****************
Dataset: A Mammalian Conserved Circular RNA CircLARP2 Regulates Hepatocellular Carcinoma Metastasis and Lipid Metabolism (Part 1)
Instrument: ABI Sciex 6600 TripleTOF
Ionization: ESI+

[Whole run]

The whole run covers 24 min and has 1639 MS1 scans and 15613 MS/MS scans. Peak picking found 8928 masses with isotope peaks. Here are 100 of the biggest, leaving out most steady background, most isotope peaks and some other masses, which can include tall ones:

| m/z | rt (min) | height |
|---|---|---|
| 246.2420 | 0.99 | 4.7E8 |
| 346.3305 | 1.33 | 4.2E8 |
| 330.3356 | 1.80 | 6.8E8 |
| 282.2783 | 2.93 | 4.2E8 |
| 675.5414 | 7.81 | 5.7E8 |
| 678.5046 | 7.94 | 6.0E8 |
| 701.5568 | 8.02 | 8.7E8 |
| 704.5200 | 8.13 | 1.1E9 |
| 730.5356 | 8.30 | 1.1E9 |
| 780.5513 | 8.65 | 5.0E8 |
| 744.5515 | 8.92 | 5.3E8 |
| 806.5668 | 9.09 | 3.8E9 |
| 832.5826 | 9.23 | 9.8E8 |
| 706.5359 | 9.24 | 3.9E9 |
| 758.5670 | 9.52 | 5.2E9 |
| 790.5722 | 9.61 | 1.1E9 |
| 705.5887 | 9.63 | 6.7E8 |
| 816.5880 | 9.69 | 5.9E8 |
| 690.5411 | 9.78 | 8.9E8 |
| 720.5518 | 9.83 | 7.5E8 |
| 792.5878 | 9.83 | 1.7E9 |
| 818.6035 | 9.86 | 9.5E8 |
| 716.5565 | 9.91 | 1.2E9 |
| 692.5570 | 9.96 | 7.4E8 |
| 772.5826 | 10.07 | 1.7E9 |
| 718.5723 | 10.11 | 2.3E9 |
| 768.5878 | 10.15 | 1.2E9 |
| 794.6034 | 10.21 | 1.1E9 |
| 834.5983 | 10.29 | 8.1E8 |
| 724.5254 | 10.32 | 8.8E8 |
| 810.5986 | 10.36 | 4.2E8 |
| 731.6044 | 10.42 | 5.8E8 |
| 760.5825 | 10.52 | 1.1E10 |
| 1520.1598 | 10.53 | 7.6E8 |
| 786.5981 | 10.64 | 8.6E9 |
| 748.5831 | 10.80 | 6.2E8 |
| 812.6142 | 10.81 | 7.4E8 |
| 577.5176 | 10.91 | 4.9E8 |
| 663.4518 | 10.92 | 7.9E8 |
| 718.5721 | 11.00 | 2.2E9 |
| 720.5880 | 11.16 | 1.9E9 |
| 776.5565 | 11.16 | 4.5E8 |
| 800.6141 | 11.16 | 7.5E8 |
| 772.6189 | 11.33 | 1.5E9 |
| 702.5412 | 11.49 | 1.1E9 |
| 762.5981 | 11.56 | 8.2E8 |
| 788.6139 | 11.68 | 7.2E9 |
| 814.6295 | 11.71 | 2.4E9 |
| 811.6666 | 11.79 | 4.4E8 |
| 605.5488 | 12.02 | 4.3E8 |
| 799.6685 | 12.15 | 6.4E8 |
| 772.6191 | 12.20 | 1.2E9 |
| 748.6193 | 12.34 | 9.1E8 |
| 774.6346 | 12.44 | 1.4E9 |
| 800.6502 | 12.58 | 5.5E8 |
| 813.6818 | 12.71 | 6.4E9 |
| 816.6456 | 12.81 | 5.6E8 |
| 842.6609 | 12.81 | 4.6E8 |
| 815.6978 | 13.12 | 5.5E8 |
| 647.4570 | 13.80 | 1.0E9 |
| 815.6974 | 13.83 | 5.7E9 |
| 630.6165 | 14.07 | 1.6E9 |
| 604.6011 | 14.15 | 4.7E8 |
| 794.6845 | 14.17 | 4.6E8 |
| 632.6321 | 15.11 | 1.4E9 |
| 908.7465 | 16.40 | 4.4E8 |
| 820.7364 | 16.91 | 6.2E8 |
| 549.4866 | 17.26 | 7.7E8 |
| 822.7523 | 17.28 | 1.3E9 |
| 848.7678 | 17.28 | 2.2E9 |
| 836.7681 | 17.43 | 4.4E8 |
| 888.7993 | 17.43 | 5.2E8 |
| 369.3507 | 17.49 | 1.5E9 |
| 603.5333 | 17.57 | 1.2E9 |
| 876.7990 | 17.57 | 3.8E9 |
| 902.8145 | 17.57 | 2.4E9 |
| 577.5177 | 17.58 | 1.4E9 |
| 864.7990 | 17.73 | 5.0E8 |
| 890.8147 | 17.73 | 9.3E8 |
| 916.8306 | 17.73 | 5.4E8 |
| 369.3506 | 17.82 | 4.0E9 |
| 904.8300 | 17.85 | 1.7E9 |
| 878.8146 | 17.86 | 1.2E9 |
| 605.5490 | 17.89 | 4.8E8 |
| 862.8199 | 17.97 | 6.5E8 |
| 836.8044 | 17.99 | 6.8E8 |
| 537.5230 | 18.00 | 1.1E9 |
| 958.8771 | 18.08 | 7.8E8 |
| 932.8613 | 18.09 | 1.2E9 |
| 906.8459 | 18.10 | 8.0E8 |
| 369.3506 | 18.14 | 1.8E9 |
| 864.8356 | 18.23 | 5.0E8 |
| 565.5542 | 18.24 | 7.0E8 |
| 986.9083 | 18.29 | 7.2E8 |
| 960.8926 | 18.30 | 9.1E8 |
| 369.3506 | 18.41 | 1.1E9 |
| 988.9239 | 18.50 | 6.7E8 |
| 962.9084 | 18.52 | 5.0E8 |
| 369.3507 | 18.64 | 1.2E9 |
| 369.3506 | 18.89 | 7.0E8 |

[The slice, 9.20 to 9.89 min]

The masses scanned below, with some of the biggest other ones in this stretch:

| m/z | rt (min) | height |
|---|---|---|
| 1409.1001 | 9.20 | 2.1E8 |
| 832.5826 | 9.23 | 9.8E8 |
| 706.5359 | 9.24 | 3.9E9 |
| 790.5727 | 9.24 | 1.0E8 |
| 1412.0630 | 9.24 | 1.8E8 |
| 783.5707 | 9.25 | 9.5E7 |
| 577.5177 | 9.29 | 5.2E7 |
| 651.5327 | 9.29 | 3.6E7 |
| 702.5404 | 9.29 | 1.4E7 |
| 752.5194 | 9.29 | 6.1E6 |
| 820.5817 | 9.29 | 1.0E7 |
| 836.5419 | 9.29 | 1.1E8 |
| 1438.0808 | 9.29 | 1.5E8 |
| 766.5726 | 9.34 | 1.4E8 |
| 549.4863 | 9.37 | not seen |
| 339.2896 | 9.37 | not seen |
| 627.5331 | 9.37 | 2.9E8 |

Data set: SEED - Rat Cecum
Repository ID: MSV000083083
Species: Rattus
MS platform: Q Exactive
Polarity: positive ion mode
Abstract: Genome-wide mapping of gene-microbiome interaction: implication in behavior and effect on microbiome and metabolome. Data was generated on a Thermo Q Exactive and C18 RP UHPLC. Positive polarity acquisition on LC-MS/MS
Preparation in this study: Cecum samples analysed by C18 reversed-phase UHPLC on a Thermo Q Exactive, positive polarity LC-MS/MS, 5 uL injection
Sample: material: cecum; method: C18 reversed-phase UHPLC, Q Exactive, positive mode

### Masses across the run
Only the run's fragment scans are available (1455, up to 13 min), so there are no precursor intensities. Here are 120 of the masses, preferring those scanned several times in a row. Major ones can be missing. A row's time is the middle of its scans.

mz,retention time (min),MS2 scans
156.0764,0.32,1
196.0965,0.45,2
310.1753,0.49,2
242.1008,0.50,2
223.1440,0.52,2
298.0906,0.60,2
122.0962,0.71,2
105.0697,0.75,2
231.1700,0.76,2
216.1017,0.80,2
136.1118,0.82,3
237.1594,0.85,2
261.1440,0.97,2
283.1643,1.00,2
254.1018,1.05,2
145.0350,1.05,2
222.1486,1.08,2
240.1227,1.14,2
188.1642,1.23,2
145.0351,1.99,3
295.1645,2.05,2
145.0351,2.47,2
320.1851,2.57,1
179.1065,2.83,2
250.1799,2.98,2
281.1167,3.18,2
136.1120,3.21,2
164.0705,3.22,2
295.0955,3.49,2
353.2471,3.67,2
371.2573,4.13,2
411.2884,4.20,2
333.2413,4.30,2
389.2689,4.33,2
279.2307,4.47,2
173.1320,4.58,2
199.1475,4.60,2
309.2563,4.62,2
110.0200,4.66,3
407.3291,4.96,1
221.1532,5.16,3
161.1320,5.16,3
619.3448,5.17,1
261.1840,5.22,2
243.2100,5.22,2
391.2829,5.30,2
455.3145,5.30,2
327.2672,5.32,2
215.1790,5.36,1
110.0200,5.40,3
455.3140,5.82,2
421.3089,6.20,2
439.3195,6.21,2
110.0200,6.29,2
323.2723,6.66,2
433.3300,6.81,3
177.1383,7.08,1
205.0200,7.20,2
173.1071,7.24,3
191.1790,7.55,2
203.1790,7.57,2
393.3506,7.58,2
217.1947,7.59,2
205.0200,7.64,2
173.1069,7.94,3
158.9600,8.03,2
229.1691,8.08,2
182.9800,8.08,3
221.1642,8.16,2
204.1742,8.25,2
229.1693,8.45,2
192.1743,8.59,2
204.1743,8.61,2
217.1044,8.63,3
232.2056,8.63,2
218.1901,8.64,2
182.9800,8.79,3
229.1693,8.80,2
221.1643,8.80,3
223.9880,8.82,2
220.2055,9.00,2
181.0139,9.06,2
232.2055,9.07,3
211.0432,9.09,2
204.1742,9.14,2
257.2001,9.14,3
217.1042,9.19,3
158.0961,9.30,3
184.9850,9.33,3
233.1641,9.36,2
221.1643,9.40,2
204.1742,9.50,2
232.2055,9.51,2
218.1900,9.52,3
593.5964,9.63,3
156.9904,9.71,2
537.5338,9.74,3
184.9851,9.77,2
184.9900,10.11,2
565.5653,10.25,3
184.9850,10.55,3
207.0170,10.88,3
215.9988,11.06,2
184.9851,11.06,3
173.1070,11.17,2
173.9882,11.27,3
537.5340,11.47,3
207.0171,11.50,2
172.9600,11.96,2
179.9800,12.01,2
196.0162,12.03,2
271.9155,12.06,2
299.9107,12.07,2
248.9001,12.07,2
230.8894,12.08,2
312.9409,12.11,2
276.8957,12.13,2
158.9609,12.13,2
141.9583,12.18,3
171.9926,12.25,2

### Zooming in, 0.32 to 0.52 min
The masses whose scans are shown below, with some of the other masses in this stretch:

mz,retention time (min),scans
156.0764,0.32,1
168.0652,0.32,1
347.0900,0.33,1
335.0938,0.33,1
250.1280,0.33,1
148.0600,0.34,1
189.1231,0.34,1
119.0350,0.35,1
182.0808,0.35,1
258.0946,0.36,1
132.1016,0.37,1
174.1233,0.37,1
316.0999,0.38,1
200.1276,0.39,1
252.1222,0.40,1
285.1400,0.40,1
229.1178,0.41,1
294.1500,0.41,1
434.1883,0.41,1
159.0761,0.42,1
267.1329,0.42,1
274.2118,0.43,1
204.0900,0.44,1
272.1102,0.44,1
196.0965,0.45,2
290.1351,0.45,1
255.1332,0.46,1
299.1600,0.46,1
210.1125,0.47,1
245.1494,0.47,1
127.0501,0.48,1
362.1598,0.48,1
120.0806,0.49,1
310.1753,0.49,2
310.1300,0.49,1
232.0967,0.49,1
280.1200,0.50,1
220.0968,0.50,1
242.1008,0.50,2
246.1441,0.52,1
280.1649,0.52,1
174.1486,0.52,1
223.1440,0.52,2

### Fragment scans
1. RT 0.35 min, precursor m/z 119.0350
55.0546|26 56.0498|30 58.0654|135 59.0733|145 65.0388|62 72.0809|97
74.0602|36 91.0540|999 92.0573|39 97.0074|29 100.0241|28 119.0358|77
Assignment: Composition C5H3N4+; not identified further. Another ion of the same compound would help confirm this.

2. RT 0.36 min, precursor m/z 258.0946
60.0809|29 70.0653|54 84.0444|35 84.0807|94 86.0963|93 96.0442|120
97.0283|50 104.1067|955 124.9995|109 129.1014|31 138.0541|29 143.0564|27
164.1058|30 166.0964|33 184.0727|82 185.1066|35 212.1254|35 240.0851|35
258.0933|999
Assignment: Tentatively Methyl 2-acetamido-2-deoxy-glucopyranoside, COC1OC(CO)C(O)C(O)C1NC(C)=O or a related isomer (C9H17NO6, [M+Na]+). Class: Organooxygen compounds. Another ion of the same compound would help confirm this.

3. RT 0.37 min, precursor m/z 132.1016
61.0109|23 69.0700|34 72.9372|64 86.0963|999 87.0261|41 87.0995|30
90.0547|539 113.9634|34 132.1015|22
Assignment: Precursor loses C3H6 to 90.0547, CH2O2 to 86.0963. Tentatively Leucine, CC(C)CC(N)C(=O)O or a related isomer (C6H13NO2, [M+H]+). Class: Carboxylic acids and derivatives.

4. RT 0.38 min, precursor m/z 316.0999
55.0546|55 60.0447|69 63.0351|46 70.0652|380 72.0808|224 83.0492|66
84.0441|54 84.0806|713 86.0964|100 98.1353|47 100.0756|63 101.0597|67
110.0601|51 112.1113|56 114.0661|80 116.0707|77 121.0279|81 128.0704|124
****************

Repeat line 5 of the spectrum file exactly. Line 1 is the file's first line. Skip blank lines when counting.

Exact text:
The whole run covers 24 min and has 1639 MS1 scans and 15613 MS/MS scans. Peak picking found 8928 masses with isotope peaks. Here are 100 of the biggest, leaving out most steady background, most isotope peaks and some other masses, which can include tall ones: